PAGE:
The concerto was the centerpiece of a program that opened with Wagner’s 1862 prelude to “Die Meistersinger von Nürnberg” and closed with the first symphony by Jean Sibelius, Peltokoski’s fellow Finn. And while Wang brought the star power — and her bright fuchsia gown brought the gasps — there was big-night energy in the hall all evening.
Peltokoski strode to the podium with an efficiency that might have suggested jitters, but from the opening burst of the prelude to its crashing, ringing finish, he navigated its crisscrossing rush of emotional currents with visible pleasure. Arching back, he basked in Wagner’s big pushes of brass; leaning in, he guided the pining strings of the prelude with the fluid ease of a good swim.
His quick connection with the orchestra was clear as he summoned the vibrato of a trombone with a wobble of the hand, or the glimmer of chimes with wiggled fingers. Peltokoski was a joy to watch, in part, not only because of the space he allowed for his own joy, but also for the fresh colors he found in the fabric of the prelude, as though he’d beaten the dust from it. I’d be game to hear what he could do with the other four hours of the opera.
Wang — a pianist of unassailable technique and unique sensitivity — is also a musician who conveys her pleasure in not just playing, but also performing. Of course, that earns her descriptors like “naughty,” unhelpful critical discussions concerning the length of her skirts, and offhand comparisons between her appearance and “a lion tamer’s assistant.” The keyboard is up here, folks.
What gets lost in the exhaustingly superficial treatment of Wang — who just earned a Grammy nomination for her album with the Louisville Orchestra, “The American Project” — is the extraordinary depth she brings to her playing, on full display in Thursday’s account of Bartók’s ostensibly challenging concerto.
So arresting was her opening response to the trumpet’s signal theme that you might have gone the whole Allegro movement without noticing its lack of strings. Wang indulged in its rambunctious rhythms, precisely articulating Bartók’s insistently unusual harmonic language — which seems to smile wide with a missing tooth — in a cadenza deployed with stunning dexterity. Peltokoski precisely balanced the orchestra’s plumes of flute, oboe and brass against Wang’s uncanny timbral variety and speed.
The second movement was shockingly quiet, leaning into the stillness of Bartók’s strings, which Peltokoski rendered with the intensity of moonlight. The opening haze of faintly tinted, gently tilting chords was disturbed only by the dink-a-ding of somebody’s phone, a short solo from someone’s squeaky seat hinge and Wang’s delicate entrance. A plodding, almost mocking passage gave way to the movement’s surprise swerve into presto, where Wang’s dizzying fingerwork was shot through with spikes of flute and clarinet. With a blurry, two-note trill, she bore through the return of the soft strings like a drill, and she nearly vanished into the darkness of the cadenza’s grotesque shadow-play.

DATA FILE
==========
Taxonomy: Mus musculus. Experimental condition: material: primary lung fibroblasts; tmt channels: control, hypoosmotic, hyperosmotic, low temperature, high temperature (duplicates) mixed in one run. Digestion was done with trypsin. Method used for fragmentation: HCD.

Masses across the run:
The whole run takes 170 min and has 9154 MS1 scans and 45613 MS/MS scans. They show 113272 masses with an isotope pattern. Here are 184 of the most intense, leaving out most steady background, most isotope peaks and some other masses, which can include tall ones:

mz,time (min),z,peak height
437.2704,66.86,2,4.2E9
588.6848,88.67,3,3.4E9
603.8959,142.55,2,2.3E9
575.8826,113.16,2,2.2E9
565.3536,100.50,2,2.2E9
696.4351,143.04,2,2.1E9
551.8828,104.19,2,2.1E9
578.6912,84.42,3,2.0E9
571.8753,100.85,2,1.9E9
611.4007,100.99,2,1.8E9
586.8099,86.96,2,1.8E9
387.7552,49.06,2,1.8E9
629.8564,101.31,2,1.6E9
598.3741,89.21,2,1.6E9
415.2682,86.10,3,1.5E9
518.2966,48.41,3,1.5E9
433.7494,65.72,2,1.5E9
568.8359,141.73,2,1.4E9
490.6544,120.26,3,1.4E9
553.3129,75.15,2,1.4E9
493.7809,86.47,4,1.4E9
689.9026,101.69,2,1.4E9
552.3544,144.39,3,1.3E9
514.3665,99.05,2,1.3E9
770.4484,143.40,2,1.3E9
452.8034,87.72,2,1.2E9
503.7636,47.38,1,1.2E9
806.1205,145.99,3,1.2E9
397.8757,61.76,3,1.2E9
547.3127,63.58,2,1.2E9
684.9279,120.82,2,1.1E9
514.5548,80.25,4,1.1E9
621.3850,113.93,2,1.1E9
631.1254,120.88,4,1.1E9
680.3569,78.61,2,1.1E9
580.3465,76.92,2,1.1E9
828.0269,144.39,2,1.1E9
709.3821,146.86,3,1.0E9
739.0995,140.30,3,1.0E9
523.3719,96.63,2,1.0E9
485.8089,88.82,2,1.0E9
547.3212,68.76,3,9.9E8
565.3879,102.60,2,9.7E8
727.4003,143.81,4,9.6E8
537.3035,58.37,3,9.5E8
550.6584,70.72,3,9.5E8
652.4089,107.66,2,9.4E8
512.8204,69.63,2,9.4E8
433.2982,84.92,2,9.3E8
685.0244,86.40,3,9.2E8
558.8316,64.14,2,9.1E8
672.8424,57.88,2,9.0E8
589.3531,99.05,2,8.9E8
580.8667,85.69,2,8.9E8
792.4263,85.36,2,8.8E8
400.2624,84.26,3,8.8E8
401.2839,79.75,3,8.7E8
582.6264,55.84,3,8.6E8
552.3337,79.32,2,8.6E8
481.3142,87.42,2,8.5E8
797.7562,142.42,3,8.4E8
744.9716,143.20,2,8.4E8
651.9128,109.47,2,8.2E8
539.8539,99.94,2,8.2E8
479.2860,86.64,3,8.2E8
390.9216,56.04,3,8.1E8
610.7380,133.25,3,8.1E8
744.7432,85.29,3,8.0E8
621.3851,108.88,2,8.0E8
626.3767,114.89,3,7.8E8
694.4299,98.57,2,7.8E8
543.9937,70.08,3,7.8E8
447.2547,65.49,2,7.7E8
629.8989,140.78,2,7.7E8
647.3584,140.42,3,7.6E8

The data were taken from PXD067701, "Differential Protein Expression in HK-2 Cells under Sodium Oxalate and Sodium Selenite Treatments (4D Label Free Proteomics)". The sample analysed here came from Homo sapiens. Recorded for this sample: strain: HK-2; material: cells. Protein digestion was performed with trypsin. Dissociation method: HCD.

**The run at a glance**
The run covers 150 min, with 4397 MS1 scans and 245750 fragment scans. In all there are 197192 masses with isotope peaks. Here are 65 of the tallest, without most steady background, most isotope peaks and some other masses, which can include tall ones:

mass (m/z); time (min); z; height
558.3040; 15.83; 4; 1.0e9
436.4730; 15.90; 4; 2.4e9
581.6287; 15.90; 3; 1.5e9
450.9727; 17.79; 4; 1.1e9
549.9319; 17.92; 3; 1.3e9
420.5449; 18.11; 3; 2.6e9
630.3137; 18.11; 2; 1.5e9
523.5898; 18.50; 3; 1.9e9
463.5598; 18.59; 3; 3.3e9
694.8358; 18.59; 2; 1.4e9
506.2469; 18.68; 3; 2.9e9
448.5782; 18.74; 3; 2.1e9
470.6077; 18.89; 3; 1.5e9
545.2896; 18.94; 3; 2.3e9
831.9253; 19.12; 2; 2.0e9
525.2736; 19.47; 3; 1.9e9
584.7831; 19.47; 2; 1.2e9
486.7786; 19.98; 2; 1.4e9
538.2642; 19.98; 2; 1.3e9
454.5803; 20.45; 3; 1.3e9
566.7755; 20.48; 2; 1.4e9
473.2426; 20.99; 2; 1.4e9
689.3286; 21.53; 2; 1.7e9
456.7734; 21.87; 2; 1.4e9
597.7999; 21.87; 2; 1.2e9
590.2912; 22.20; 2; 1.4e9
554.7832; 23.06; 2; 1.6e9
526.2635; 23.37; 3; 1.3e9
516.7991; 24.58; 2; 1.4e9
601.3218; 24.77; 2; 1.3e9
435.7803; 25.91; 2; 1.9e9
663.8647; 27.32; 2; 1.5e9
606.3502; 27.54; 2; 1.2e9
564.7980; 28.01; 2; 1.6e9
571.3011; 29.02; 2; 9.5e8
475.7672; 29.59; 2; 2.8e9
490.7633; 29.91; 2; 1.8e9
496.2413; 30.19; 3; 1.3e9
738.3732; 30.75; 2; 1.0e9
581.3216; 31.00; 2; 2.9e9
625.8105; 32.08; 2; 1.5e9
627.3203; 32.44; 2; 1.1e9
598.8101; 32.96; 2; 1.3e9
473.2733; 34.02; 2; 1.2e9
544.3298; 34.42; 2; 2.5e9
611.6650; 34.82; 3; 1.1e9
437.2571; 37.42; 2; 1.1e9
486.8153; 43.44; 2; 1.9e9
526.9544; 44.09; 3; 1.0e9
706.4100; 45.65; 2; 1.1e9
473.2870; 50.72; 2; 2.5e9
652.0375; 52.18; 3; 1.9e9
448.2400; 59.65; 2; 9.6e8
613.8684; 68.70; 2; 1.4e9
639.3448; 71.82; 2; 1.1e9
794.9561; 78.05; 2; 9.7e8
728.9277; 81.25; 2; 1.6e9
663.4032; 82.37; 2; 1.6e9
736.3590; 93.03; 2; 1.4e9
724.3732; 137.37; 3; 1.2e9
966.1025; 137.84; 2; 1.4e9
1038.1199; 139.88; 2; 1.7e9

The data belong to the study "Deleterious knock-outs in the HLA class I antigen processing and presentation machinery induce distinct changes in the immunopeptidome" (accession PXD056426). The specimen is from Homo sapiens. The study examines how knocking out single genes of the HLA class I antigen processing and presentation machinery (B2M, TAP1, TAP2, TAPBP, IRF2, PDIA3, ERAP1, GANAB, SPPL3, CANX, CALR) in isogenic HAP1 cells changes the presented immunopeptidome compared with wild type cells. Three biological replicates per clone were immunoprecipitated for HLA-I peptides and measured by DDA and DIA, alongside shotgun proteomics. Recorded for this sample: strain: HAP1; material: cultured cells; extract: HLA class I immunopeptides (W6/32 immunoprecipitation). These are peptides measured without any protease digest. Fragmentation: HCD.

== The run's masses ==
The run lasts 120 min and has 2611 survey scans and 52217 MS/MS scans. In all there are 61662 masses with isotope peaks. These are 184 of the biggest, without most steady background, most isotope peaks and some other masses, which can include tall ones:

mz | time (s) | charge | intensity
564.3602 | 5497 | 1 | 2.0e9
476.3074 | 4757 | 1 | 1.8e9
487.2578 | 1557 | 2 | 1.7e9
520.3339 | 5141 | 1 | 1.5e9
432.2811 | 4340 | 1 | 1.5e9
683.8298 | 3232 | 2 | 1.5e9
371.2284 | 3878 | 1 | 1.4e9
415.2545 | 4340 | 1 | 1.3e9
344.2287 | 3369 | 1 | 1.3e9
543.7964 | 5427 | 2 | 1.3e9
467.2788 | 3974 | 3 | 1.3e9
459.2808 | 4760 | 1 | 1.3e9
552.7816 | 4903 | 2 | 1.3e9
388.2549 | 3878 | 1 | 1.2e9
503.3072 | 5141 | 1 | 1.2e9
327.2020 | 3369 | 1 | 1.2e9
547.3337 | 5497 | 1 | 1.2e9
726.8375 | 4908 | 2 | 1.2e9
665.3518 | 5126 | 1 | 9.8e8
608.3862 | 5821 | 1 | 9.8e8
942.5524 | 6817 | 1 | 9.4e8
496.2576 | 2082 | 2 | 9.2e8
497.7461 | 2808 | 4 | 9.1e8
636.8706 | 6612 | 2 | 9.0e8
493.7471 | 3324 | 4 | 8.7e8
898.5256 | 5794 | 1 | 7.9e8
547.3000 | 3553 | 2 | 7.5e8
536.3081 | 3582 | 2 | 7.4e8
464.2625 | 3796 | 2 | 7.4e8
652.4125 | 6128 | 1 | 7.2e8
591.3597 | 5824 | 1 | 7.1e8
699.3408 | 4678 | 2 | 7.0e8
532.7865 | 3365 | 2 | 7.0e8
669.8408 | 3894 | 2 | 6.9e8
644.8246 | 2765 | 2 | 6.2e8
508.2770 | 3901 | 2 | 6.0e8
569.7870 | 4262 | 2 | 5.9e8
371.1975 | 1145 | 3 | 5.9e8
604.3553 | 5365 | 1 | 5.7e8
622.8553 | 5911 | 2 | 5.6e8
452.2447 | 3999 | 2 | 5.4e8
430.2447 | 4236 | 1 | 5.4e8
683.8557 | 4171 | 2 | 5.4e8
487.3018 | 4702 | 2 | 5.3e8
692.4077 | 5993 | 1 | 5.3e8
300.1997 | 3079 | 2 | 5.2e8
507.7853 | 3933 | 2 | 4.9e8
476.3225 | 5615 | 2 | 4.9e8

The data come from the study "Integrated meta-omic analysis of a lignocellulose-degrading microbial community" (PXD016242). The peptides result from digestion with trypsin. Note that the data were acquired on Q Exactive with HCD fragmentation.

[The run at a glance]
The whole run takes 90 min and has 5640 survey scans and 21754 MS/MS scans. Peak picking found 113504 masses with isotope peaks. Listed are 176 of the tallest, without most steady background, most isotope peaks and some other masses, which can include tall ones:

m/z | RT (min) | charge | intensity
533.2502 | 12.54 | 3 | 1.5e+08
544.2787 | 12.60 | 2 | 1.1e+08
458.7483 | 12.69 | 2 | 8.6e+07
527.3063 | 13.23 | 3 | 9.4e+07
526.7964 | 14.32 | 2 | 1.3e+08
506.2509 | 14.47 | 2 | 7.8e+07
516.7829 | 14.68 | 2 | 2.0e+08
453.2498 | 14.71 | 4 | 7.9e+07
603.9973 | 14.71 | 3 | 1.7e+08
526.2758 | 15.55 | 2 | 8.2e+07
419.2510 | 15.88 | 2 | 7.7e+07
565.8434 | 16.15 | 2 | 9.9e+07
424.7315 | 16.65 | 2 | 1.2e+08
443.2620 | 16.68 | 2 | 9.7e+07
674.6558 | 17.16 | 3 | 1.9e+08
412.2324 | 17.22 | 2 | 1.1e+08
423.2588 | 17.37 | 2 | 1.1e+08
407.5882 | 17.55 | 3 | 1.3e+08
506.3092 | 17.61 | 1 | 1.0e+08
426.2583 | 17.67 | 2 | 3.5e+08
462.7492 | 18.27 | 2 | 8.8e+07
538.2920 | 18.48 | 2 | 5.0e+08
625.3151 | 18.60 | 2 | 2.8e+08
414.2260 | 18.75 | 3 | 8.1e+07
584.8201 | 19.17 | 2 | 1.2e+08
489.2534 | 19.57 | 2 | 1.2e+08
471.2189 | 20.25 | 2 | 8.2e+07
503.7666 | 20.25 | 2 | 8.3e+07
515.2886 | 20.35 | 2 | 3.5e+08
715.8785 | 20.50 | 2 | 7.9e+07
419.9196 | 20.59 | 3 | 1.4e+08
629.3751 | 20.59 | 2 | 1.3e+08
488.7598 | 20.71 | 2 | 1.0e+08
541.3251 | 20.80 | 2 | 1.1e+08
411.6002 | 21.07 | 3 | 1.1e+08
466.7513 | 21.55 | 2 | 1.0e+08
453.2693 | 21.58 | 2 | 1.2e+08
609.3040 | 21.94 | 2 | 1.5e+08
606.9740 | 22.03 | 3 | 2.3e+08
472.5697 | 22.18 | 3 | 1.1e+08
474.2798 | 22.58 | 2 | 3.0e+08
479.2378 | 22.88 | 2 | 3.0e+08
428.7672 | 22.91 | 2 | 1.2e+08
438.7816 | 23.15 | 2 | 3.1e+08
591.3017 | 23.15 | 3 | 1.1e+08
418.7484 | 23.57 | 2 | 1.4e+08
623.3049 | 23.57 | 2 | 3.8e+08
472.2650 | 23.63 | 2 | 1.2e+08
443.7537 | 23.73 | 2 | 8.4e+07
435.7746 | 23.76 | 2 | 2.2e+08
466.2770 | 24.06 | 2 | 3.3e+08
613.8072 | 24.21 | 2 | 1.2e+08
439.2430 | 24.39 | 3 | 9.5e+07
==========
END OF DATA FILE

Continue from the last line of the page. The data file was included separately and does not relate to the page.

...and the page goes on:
Peltokoski and Wang commanded the finale movement (“Allegro molto — Più allegro”) with its rumbling exchange of piano and timpani and thrilling buildup of titanic brass. Wang drew lush detail from stormy cadences that in lesser hands might resolve into pure violence. She coordinated her colors beautifully with the orchestra, which Peltokoski wrangled to an explosive, energizing finish.
It’s not often that a guest conductor and a guest performer find such comfort in the embrace of an unfamiliar orchestra. To drive home the point of this easy compatibility, the two indulged one encore, and then another, Peltokoski and Wang sitting on the same piano bench to play charmingly chummy four-handed takes on Brahms’s “Hungarian Dances” — Nos. 1 and 5.
Sibelius’s first symphony was premiered by the Helsinki Philharmonic under the composer’s direction in 1899 (though it’s the revision made a year later that we hear today). And within its four movements, you can detect all sorts of little trial versions of sound effects and rhythmic devices more fully deployed in his later symphonies — like a painter getting a feel for his own brushstrokes. In its small, interlocking melodic figures, you hear something reliable yet irregular, like birdsong. You also hear the budding signature of Finland’s most beloved composer.
Peltokoski’s reverence for Sibelius and this particular work was icicle clear throughout his sensitive, closely engaged performance. Opening with a gorgeous solo from principal clarinet Lin Ma, the first movement built into a thicket of scrubby strings that broke like a dam. The young conductor demonstrated a close knowledge of its varied terrain — its trickles of harp, its crags of brass, its long airborne streaks of clarinet and flute. Perhaps a bit too caught up in its beauty, he upstaged the pizzicato pluck of the finish with a stomp of his foot.
He approached the andante movement with an unsentimental tempo that kept its elegance intact, especially through David Hardy’s beautiful solo work on cello. A dour restatement of the themes was lifted by chilly gales of flute — Peltokoski has a knack for letting Sibelius’s wild side speak for itself.
The third and fourth movements, performed without a pause between, emphasized Peltokoski’s naturalistic approach: Listening to a third-movement theme get passed around the orchestra was akin to watching a flame spread. The climb to the fourth movement’s climax was as artfully controlled as any I’ve heard, and yet the view seemed altogether new. It was as exciting a reintroduction to Sibelius as it was a proper introduction to Peltokoski — a conductor with nothing but first impressions to make.
The program repeats Saturday and Sunday at the Kennedy Center. kennedy-center.org.